A former trumpet and baritone horn-player-turned-trombonist, I was looking for a gimmick to augment my combo presentations when the horn in the window caught my eye. It turned out to be a pocket cornet made by Amati, equipped with two extension lead pipes and a cornet mouthpiece. The sound had a tin-horn timbre that would not be taken seriously in musical circles. The second time I removed it from its case the breakthrough discovery occurred. I wondered if my trombone mouthpiece would fit the lead pipe where the extension tubes go. It worked. Not only was it in tune but the timbre was velvety-rich like a French horn/fluglehorn combination. The sound was delightful and I knew I had discovered much more than a gimmick. It rapidly garnered attention at gigs and jam sessions everywhere I went.

There was a slight problem, however. In using the trombone mouthpiece I was only able to play about two octaves in chromatic sequence upwards from E concert in the bass clef. The horn, on the other hand, could be played higher than the normal range for the mouthpiece. However, the horn could not play the complete lower register where the mouthpiece was better suited to play.

In 1990 I consulted Ted Weir,* master brass technician of the Brass & Woodwind Shop in Carnegie, PA. I commissioned him to add a fourth valve and additional tubing for the purpose of completing the horn’s lower registry capability. The rest of the His genius accomplished the task with some carefully selected spare parts that he hand-crafted to solve the problem.

The result is the trombetto, a name I chose in 1980. It has been a delight to play and it has many yet to be discovered possibilities. Exploring those possibilities has been both a challenge and enjoyment. Having the bell only fourteen inches from my ear makes me want to cuddle it when I play. The fourth valve allows me to fill the chromatic gaps in the lower octaves very similarly to the way an F-attachment on a bass trombone works. In the middle octaves the fourth valve lets me trill on any note since it barely changes the pitch at all. It also allows me to simplify the most difficult trill of all for a trumpet – concert A ~ B - below the treble staff. In the highest registers the valves are not so important. Using the same mouthpiece on the trombetto as I do on the trombone has kept me from having to build an entirely new embouchure in order to switch easily from one to another while strengthening my trombone chops. The diaphragmatic strength needed to play the trombone is an aid in playing the trombetto. I have now succeeded in being able to play chromatically from the lowest C to the highest C on the acoustic piano.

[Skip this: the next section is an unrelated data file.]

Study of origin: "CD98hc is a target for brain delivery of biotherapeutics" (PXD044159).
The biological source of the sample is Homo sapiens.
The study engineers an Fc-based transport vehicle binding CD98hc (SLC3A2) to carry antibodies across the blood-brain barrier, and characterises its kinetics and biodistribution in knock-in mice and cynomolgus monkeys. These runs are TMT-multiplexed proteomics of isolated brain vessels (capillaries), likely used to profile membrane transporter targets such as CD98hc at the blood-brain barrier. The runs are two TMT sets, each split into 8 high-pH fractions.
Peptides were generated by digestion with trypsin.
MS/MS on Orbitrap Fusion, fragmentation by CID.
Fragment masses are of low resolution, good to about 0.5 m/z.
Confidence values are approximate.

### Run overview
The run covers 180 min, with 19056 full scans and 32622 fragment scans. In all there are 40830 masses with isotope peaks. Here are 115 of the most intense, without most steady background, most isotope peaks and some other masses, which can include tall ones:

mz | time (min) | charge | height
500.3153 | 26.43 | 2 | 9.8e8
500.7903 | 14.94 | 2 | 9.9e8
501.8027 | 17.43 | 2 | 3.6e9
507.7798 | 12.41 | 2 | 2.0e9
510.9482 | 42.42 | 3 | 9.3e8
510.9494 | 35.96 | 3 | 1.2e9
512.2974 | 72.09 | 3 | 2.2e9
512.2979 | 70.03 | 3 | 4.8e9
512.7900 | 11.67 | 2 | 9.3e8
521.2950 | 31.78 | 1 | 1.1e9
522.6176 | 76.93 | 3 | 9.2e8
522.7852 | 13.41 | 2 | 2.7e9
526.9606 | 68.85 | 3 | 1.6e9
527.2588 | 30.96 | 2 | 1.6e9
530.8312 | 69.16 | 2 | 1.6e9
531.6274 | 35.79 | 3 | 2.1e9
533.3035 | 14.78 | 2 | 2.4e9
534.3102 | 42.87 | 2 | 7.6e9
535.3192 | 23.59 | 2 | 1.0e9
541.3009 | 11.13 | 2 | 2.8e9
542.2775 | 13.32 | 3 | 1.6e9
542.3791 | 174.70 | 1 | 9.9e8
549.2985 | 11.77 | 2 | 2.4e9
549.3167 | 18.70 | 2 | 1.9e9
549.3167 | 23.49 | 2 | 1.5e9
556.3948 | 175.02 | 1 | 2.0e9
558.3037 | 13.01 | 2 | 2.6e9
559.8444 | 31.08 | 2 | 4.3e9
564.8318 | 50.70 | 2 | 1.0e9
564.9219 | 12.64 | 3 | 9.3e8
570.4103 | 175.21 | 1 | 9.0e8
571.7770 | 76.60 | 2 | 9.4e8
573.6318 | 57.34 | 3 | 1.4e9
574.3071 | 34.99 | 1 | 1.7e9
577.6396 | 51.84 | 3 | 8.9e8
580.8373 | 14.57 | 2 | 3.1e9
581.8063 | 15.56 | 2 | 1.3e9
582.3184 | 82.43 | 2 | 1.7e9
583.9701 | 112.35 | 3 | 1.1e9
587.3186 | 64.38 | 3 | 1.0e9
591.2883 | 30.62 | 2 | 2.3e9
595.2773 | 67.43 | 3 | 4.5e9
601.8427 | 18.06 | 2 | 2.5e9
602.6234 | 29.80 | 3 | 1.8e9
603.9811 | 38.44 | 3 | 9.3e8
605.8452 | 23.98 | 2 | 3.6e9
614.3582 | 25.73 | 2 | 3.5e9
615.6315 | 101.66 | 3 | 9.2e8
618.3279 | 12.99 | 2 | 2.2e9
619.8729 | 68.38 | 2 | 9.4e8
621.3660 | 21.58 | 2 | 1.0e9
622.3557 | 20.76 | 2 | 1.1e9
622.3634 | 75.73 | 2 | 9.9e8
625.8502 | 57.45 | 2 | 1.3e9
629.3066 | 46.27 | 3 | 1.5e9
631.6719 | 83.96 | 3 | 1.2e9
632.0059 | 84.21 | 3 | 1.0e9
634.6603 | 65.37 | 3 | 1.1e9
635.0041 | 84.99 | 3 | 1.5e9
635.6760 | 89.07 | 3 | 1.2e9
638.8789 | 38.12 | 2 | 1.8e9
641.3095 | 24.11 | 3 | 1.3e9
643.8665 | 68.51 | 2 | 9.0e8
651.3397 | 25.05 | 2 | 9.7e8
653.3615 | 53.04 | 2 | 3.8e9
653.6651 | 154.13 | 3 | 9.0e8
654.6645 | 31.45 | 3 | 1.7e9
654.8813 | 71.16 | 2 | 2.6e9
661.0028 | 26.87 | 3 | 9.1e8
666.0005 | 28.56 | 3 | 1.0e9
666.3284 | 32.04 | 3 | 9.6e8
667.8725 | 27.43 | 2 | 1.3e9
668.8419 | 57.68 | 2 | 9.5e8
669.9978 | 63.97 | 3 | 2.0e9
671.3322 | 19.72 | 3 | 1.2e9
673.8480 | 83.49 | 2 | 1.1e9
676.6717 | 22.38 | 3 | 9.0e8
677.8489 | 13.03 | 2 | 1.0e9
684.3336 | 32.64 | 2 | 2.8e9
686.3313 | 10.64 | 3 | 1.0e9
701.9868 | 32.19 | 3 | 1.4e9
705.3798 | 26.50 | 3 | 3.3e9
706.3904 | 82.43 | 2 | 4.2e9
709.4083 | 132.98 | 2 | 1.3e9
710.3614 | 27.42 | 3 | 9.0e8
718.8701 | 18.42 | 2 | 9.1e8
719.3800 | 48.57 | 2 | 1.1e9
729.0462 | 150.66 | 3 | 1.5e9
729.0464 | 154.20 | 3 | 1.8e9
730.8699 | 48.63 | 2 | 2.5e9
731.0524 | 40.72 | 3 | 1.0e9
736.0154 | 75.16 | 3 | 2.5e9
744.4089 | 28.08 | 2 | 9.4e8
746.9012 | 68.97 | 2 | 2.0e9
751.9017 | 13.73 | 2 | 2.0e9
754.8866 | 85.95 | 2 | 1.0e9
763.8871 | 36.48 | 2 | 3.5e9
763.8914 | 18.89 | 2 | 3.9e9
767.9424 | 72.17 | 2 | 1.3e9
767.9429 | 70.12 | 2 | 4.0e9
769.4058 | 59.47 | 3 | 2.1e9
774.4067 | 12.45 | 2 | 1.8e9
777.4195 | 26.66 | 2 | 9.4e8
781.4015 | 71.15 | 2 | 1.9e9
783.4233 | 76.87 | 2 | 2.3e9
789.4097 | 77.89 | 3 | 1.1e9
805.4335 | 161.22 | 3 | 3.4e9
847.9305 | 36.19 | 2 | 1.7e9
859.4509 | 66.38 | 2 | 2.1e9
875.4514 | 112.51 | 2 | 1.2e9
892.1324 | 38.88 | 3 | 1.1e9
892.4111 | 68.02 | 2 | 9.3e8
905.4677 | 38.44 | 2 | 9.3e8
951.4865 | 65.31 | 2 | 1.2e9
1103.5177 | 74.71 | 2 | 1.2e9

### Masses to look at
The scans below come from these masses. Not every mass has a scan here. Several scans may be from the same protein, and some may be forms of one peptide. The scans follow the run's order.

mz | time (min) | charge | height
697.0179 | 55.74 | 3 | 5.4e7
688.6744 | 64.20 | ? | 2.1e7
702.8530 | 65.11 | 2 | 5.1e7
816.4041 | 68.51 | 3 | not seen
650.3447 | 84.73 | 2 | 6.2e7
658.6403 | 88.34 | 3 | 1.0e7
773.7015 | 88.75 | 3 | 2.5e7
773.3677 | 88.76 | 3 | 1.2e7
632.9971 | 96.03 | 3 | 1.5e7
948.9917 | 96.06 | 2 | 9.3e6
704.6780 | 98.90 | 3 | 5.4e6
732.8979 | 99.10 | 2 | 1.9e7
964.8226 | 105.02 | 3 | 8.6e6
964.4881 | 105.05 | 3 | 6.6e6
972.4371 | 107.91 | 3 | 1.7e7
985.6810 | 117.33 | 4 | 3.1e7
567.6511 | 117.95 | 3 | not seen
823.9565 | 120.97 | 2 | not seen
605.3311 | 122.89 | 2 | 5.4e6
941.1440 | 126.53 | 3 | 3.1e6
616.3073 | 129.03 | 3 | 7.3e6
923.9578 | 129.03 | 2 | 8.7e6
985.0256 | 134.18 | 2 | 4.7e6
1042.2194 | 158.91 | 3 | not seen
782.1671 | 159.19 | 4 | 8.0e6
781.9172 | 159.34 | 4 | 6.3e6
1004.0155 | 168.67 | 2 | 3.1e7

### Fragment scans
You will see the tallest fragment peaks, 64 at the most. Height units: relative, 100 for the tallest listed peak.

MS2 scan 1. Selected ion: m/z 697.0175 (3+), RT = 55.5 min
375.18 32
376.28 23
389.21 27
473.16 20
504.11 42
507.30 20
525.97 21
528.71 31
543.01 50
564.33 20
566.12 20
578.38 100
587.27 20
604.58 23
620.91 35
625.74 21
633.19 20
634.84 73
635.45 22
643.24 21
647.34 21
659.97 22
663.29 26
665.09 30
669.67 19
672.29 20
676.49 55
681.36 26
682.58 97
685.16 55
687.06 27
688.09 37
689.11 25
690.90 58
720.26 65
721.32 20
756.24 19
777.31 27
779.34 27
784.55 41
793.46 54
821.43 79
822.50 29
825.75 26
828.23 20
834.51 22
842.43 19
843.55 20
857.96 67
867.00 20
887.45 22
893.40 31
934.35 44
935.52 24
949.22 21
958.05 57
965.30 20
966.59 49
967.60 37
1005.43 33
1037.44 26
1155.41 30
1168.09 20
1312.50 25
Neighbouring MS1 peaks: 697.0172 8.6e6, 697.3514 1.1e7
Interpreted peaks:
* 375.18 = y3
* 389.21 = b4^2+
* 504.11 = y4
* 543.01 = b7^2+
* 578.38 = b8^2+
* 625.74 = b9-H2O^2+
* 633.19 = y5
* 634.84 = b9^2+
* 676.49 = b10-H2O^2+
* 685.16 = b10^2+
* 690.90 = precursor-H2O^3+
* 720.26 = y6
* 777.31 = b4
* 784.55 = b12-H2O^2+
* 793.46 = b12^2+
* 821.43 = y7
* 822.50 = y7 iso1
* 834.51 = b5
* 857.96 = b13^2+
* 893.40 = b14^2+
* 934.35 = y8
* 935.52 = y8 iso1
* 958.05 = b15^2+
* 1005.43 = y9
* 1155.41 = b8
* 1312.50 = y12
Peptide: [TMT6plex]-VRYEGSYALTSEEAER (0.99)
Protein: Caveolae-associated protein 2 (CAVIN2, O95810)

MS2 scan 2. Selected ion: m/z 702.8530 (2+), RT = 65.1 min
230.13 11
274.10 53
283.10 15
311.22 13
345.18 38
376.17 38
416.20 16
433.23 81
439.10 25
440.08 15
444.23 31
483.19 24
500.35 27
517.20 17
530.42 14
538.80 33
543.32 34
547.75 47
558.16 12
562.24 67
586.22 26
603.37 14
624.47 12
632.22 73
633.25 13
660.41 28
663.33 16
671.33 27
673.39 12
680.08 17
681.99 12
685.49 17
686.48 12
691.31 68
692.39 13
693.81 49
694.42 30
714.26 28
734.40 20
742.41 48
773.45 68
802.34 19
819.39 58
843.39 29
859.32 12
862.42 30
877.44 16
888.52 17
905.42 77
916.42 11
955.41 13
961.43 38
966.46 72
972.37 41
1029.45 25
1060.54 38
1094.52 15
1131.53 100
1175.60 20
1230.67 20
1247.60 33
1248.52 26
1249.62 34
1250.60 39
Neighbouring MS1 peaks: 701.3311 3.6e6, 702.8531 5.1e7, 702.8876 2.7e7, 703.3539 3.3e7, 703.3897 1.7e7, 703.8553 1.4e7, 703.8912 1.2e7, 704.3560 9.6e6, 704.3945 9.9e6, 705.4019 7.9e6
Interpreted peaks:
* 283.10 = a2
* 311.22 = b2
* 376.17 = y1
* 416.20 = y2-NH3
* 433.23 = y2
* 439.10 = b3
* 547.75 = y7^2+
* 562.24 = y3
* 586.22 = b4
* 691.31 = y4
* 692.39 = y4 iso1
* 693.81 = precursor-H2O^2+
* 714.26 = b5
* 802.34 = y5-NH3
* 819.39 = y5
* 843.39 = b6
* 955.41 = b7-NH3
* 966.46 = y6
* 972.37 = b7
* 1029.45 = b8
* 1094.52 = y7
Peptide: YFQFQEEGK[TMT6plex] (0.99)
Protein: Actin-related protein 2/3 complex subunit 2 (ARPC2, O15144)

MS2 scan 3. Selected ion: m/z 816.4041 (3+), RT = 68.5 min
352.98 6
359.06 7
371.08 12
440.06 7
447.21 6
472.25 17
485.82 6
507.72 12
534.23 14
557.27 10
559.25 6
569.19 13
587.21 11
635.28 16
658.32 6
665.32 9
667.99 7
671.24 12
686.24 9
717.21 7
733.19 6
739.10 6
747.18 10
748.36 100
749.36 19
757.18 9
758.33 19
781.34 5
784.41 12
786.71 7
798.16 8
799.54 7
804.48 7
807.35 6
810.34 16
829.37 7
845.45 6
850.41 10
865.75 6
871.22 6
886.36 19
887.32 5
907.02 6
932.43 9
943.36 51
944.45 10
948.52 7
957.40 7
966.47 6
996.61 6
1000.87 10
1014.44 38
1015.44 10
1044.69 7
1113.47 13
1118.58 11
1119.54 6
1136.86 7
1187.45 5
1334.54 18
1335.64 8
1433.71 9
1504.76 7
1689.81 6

What started out as a search for a gimmick has resulted in the creation of a serious instrument that is also a curiosity. It blends well in harmony with other horns and it adapts well to the application of mutes and plungers for expressive effects. Electrified or played into a microphone it can produce an amazing range of color and dynamics.

* Note: Ted Weir presently works in the instrument repair department of Volkwein’s Music in Pittsburgh, PA.